1 evening + 1 under-worn dress = a very wearable short pencil skirt.
And so there we have it; my ode to one of my favourite series of books all wrapped up in a good dose of nostalgia, in the form of a skirt.
Hannah x

Chilly Days Tartan Tunic and some thoughts on the making process

Pattern: Sew Liberated Esme Tunic

Fabric: Tartan Brushed Cotton from
Backstitch (bought ages ago)


I’ve been on a bit of a stash busting mission lately, using up fabric I’ve had piled up for ages rather than always buying more. (Read:- this is in reality a money saving drive more than anything..) I bought this fabric last year with several makes in mind – a classic shirt, a slouchy cardi-coat, my stand by style boxy tee, a shirt dress… and eventually, last weekend settled on pairing it up with the Sew Liberated Esme Tunic. Despite this being one of the first patterns I ever bought well over two years ago, and despite loving the style of the top, it had never jumped out at me as something which I simply must make right now. I guess that happens sometimes, you buy a pattern, love it completely, but don’t actually want to make it. Well, in this patterns case, it’s position in my pattern pile has risen. I really really love it. So naturally I really really love this top.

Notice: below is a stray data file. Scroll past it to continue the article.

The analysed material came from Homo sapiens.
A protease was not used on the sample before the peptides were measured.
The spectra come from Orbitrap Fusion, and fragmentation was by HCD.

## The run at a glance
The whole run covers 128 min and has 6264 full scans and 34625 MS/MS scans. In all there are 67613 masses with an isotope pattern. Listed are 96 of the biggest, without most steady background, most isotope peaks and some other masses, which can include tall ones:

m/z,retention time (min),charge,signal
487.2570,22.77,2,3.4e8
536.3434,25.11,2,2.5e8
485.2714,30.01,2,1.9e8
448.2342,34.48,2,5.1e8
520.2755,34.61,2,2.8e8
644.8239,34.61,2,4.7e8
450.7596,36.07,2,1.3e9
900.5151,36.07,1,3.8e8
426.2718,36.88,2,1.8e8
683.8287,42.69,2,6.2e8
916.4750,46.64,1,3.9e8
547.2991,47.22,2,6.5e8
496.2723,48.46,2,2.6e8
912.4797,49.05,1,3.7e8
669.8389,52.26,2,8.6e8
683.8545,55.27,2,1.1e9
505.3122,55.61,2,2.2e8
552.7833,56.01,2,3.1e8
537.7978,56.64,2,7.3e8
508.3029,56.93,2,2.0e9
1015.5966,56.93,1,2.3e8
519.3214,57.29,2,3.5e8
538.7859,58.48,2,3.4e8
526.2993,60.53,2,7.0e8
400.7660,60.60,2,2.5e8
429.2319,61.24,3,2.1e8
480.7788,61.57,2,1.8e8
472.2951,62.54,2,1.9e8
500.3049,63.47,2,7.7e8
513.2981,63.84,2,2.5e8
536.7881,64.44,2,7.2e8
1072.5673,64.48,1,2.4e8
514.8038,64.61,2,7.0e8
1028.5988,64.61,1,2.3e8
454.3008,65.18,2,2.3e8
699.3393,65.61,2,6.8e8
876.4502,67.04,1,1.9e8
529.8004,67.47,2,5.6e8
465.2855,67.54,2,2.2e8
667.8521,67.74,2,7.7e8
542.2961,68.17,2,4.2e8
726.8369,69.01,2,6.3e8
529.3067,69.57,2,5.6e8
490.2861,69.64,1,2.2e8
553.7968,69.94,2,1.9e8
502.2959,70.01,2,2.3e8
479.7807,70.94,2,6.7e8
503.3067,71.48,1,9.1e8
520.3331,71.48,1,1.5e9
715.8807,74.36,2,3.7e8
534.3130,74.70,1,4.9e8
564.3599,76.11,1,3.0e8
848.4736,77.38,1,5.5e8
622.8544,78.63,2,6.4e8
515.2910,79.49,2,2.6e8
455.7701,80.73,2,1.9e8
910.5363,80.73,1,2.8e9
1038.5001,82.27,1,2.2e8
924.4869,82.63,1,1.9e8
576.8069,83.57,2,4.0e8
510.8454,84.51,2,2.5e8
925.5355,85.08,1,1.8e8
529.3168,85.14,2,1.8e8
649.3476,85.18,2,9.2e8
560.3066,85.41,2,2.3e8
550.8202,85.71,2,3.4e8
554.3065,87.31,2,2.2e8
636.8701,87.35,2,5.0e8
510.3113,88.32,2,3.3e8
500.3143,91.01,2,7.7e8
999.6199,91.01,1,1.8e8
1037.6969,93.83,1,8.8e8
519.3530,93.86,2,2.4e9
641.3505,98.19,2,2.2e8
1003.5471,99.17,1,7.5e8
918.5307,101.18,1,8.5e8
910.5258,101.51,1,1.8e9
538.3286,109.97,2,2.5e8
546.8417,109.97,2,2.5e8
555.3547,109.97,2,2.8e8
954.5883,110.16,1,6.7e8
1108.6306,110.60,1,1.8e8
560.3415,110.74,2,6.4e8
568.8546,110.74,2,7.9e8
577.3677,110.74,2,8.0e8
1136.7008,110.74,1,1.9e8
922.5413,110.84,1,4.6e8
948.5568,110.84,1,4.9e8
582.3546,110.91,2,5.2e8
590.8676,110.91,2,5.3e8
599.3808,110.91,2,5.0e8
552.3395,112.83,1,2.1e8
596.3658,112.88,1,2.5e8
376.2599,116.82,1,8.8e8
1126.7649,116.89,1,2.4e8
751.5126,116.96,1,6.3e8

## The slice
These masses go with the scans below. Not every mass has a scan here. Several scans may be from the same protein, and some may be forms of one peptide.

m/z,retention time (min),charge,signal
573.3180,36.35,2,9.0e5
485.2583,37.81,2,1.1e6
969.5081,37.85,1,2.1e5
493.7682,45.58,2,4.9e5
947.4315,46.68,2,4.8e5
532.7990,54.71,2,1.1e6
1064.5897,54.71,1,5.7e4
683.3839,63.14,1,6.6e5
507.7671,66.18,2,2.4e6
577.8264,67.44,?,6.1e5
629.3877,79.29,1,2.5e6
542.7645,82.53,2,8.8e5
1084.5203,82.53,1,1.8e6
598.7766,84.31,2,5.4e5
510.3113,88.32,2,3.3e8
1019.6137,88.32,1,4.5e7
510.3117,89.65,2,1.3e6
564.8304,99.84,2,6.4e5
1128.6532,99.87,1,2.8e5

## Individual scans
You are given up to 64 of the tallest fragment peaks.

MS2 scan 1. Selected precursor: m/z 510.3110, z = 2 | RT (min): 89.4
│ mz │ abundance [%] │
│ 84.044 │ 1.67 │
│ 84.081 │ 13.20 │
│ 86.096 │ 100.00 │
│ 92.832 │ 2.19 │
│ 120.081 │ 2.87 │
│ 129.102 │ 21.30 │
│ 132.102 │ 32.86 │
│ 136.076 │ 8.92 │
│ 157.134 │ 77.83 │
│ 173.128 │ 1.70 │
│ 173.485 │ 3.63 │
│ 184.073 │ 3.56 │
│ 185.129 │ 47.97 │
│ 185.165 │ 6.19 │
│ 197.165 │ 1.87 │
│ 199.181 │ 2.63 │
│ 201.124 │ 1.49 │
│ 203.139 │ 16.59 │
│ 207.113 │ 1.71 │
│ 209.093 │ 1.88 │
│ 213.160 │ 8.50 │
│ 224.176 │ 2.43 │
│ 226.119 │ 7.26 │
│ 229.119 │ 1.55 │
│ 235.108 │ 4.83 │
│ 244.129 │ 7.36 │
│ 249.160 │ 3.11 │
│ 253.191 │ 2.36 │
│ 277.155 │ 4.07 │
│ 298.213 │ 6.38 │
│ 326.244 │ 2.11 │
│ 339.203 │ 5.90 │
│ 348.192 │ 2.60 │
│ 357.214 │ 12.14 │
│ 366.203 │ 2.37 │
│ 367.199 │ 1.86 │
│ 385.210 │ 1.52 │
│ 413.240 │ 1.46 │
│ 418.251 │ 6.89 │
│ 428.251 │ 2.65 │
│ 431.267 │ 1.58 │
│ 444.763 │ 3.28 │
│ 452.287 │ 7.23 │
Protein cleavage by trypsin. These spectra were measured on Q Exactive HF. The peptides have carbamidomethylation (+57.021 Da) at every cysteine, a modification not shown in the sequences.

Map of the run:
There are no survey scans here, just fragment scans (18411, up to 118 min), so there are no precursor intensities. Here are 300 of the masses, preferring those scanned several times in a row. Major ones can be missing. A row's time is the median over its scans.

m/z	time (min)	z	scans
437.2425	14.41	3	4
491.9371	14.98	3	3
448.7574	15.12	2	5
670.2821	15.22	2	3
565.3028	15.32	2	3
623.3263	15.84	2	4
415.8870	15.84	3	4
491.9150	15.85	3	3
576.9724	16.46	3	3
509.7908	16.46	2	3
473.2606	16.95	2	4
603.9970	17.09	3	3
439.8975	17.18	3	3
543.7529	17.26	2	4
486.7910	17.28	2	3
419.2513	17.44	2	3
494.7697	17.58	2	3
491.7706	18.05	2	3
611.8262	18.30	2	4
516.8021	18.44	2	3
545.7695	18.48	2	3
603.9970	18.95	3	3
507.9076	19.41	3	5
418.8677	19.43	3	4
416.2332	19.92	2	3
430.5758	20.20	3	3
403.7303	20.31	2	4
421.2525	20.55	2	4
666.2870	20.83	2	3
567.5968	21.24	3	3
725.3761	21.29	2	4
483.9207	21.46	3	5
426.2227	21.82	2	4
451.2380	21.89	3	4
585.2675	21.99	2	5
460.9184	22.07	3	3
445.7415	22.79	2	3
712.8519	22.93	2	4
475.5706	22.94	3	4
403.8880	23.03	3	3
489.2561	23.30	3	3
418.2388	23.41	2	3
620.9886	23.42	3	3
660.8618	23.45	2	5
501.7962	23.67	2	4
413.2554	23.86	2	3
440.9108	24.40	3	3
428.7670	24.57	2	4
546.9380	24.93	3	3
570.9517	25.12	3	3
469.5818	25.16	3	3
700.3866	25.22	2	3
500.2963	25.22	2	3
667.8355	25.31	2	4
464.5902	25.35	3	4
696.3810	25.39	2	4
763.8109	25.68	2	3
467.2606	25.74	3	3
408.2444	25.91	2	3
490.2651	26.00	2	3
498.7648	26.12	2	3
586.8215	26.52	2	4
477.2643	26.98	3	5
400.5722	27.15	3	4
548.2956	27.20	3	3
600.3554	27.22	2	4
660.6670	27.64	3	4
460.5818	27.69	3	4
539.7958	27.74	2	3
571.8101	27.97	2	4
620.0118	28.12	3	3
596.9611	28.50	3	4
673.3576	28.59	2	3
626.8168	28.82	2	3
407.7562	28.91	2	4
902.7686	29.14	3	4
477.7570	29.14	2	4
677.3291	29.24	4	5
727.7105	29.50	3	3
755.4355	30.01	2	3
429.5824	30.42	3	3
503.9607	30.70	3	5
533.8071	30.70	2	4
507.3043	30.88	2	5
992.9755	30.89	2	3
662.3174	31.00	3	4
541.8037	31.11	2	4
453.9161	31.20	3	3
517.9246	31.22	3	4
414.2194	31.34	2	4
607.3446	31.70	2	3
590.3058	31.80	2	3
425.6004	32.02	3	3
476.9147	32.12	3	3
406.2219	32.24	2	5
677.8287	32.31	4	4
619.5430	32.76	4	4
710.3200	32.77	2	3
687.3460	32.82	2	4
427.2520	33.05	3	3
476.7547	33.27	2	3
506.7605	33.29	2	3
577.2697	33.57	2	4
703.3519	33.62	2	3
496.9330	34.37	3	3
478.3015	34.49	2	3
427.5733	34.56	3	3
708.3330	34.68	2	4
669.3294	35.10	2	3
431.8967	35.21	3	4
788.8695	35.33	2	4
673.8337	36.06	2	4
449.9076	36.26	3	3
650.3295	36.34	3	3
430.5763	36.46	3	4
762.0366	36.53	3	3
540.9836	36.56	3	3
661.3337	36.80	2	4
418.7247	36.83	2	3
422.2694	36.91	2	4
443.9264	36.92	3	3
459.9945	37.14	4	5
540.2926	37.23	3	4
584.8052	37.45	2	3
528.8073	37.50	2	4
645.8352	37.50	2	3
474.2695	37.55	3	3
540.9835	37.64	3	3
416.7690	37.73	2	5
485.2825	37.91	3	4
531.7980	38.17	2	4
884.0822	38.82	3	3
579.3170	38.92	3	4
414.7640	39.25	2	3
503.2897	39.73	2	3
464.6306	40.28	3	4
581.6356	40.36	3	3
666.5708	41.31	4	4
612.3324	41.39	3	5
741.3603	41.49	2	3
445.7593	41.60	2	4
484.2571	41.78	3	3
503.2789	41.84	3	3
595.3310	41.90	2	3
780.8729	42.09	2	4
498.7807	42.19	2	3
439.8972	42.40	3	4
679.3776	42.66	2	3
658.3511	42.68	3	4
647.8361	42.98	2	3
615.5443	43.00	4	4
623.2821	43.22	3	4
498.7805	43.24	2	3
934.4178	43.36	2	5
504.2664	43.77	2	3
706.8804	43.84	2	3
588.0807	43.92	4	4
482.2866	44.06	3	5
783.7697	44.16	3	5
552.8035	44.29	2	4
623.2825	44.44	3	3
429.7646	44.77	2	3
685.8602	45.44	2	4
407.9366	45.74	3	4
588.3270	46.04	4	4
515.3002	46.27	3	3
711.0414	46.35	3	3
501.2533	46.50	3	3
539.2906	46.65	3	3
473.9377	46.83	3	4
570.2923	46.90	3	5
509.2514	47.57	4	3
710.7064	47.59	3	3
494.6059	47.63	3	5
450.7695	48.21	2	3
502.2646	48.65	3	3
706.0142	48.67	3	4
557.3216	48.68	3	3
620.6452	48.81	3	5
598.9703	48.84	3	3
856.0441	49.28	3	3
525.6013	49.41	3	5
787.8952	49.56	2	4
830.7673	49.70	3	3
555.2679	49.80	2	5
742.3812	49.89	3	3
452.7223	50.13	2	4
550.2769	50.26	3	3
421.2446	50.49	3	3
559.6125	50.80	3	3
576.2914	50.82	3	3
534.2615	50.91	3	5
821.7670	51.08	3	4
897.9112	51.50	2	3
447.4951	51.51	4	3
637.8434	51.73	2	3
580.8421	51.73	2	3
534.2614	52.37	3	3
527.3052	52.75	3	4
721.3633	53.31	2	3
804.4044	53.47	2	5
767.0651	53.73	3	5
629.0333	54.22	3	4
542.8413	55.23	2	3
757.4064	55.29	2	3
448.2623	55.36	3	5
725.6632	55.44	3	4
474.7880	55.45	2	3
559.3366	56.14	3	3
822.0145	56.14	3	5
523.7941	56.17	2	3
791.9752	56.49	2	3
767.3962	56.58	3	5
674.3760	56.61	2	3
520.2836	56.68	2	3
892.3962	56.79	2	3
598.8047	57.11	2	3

Excuse my dreadful tangly hair – my only excuse is the wind..

It was a breeze to sew up – one of those makes which I got a huge amount of satisfaction out of finishing the seams perfectly, making the innards as beautiful as the outer. And of course the fabric, as can only be expected with brushed cotton, was a delight to work with; soft, smooth, very little fraying… perfect.

I love the placket detail on this top. The button detail is just that: a detail, with no real buttonholes.
The sleeve and cuff detail also makes this top the perfect style in my eyes.